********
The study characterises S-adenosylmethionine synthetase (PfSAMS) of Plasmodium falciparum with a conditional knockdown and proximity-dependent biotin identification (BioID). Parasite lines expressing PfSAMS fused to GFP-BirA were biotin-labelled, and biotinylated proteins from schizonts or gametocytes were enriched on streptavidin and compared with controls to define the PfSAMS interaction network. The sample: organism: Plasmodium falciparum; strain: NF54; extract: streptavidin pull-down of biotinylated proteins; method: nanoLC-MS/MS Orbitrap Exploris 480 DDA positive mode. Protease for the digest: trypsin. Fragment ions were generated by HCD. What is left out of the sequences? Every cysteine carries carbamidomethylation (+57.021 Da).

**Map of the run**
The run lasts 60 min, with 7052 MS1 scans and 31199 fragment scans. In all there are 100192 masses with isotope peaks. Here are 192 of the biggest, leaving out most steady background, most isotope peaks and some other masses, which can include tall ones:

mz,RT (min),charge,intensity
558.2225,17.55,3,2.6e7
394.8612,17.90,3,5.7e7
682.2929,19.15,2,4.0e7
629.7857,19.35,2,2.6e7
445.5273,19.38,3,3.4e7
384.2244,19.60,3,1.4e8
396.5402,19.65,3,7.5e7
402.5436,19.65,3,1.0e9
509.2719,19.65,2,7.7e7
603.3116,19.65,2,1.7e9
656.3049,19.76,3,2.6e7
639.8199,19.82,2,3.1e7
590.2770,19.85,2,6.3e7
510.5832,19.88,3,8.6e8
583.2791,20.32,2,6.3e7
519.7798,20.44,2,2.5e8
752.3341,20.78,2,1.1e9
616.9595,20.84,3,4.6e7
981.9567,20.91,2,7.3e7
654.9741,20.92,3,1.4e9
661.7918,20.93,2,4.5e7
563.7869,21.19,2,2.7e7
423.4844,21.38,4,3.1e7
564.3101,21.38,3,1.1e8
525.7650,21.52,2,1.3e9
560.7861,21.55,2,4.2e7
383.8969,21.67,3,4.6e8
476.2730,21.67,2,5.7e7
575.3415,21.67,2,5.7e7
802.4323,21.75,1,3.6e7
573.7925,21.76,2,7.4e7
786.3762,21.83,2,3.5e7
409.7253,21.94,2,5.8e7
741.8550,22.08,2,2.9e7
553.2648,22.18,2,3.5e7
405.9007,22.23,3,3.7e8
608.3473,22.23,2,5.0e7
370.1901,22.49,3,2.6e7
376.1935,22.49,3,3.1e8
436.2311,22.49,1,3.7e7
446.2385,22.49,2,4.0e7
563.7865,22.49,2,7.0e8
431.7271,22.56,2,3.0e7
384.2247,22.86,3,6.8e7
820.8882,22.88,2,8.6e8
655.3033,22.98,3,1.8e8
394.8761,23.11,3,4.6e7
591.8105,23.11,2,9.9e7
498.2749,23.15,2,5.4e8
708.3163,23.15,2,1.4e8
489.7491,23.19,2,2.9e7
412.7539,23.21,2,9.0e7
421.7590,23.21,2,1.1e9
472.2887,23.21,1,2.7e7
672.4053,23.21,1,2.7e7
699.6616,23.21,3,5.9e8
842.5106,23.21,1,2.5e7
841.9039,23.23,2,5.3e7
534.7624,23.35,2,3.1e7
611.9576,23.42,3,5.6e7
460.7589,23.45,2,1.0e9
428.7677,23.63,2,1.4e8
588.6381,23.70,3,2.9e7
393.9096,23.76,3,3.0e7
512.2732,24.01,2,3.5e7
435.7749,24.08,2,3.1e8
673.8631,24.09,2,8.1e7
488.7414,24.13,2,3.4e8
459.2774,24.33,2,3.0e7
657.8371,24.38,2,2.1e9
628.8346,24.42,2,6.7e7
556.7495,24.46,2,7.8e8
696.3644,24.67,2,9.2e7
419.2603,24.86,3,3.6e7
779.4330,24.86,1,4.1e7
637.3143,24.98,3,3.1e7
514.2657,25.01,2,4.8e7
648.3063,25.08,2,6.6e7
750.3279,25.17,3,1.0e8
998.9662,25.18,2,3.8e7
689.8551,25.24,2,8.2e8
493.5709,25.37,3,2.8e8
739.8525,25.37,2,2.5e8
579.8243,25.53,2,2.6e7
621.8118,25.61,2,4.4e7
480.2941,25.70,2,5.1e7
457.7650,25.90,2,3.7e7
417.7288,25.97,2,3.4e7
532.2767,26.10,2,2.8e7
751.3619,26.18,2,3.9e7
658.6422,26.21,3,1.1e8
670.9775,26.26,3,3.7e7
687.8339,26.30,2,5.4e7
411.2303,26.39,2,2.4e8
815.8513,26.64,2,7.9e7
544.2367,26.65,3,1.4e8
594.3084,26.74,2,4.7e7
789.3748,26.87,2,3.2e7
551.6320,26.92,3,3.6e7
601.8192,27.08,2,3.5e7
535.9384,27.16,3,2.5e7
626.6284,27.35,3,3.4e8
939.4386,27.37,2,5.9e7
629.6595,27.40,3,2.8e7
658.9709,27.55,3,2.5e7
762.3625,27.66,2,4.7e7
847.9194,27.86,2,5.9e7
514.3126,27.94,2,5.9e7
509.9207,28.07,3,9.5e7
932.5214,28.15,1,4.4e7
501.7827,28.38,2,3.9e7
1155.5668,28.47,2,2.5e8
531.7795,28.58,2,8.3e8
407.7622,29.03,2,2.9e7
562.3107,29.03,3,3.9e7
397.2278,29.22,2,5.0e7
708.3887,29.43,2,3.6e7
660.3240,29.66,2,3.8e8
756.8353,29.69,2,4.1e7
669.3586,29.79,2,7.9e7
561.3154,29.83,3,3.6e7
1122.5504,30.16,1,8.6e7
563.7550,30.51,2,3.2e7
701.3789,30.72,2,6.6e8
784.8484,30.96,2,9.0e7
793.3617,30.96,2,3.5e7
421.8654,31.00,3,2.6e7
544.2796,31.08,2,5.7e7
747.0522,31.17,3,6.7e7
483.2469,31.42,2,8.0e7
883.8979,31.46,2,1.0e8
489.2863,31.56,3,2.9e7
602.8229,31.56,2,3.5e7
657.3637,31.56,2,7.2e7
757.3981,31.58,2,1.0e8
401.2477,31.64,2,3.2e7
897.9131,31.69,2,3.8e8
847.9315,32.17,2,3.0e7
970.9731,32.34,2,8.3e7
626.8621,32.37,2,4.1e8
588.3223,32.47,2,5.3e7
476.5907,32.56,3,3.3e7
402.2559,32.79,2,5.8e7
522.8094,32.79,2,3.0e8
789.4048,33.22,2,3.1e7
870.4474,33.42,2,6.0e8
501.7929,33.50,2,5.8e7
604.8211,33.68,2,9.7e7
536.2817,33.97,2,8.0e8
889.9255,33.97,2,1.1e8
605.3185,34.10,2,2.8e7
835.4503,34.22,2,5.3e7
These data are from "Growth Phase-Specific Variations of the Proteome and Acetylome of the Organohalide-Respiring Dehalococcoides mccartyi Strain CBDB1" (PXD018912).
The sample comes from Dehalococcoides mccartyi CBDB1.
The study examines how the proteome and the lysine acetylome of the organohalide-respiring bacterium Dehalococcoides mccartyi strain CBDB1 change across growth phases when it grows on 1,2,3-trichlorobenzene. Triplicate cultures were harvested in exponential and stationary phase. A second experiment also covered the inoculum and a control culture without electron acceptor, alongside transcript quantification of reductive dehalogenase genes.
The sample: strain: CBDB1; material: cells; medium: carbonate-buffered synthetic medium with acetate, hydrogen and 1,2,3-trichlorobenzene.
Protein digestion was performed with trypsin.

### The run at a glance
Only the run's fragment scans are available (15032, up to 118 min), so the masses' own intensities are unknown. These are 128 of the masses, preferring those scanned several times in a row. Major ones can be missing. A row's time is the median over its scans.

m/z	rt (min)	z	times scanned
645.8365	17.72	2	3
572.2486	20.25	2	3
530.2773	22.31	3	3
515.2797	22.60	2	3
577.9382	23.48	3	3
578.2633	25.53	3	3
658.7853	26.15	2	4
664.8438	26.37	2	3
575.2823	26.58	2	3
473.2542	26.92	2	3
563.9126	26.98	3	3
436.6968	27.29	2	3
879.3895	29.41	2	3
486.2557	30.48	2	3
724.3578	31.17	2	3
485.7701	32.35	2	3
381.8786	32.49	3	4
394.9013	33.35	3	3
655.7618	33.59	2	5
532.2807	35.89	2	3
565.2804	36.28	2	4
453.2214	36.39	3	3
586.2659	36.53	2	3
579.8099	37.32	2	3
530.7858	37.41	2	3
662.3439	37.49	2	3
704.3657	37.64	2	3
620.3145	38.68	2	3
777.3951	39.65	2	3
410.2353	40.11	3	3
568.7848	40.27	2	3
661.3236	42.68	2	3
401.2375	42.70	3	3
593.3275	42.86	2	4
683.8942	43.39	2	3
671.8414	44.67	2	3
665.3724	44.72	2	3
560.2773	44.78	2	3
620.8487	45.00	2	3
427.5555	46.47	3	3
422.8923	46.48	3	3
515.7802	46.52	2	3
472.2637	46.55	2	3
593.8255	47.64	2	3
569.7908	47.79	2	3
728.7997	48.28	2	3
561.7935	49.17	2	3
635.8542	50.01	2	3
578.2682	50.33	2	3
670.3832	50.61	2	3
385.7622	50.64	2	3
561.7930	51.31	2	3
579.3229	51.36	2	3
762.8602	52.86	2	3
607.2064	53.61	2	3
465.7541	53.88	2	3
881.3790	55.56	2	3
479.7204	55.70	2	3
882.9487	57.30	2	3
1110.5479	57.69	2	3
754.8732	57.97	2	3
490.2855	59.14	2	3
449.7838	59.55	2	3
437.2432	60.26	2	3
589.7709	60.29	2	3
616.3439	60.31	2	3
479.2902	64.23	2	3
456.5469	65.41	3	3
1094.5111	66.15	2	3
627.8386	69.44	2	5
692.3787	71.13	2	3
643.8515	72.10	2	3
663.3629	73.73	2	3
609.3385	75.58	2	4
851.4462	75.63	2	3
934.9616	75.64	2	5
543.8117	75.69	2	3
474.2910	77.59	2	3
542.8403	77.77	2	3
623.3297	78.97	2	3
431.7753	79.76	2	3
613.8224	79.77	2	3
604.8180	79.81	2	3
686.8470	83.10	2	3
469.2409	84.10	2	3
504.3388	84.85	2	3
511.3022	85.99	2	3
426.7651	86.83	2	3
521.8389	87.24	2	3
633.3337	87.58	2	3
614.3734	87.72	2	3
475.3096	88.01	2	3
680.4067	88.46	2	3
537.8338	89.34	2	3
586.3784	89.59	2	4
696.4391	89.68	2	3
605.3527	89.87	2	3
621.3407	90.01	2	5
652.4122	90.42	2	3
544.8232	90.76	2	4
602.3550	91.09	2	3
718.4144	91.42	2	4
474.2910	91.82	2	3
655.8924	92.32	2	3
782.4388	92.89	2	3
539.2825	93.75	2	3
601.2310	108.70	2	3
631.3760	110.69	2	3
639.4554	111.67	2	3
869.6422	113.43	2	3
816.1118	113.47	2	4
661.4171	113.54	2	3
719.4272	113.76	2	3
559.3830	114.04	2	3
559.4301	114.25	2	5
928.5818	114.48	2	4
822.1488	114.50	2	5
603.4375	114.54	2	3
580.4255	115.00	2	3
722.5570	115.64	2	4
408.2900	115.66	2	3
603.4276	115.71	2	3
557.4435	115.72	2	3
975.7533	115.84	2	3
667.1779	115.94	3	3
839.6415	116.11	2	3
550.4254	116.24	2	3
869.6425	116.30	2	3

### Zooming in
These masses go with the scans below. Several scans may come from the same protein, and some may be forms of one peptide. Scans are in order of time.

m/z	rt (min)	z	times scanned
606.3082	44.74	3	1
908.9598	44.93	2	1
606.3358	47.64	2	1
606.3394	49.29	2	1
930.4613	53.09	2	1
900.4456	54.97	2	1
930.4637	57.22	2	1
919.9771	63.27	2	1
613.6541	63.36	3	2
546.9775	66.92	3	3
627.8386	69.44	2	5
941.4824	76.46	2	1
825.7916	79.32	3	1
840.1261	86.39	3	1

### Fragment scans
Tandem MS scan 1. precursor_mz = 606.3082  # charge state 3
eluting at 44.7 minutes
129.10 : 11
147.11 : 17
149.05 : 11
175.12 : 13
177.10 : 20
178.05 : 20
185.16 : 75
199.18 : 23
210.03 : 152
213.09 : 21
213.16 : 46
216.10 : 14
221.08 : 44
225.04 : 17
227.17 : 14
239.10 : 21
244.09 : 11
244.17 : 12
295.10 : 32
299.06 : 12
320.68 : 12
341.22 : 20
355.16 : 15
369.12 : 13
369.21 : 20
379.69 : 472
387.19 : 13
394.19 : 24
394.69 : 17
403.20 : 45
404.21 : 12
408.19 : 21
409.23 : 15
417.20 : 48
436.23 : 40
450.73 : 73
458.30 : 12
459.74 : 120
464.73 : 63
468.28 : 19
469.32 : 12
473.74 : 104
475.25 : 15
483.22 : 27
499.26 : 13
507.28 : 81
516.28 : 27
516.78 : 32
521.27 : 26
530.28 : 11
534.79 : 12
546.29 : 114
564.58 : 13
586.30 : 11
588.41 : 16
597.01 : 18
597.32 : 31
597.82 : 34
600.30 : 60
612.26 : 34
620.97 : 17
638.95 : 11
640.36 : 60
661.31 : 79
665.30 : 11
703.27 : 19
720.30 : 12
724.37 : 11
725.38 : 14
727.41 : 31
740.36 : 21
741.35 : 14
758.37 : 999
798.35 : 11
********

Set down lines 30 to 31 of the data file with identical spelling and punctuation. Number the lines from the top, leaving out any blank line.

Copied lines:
560.7861,21.55,2,4.2e7
383.8969,21.67,3,4.6e8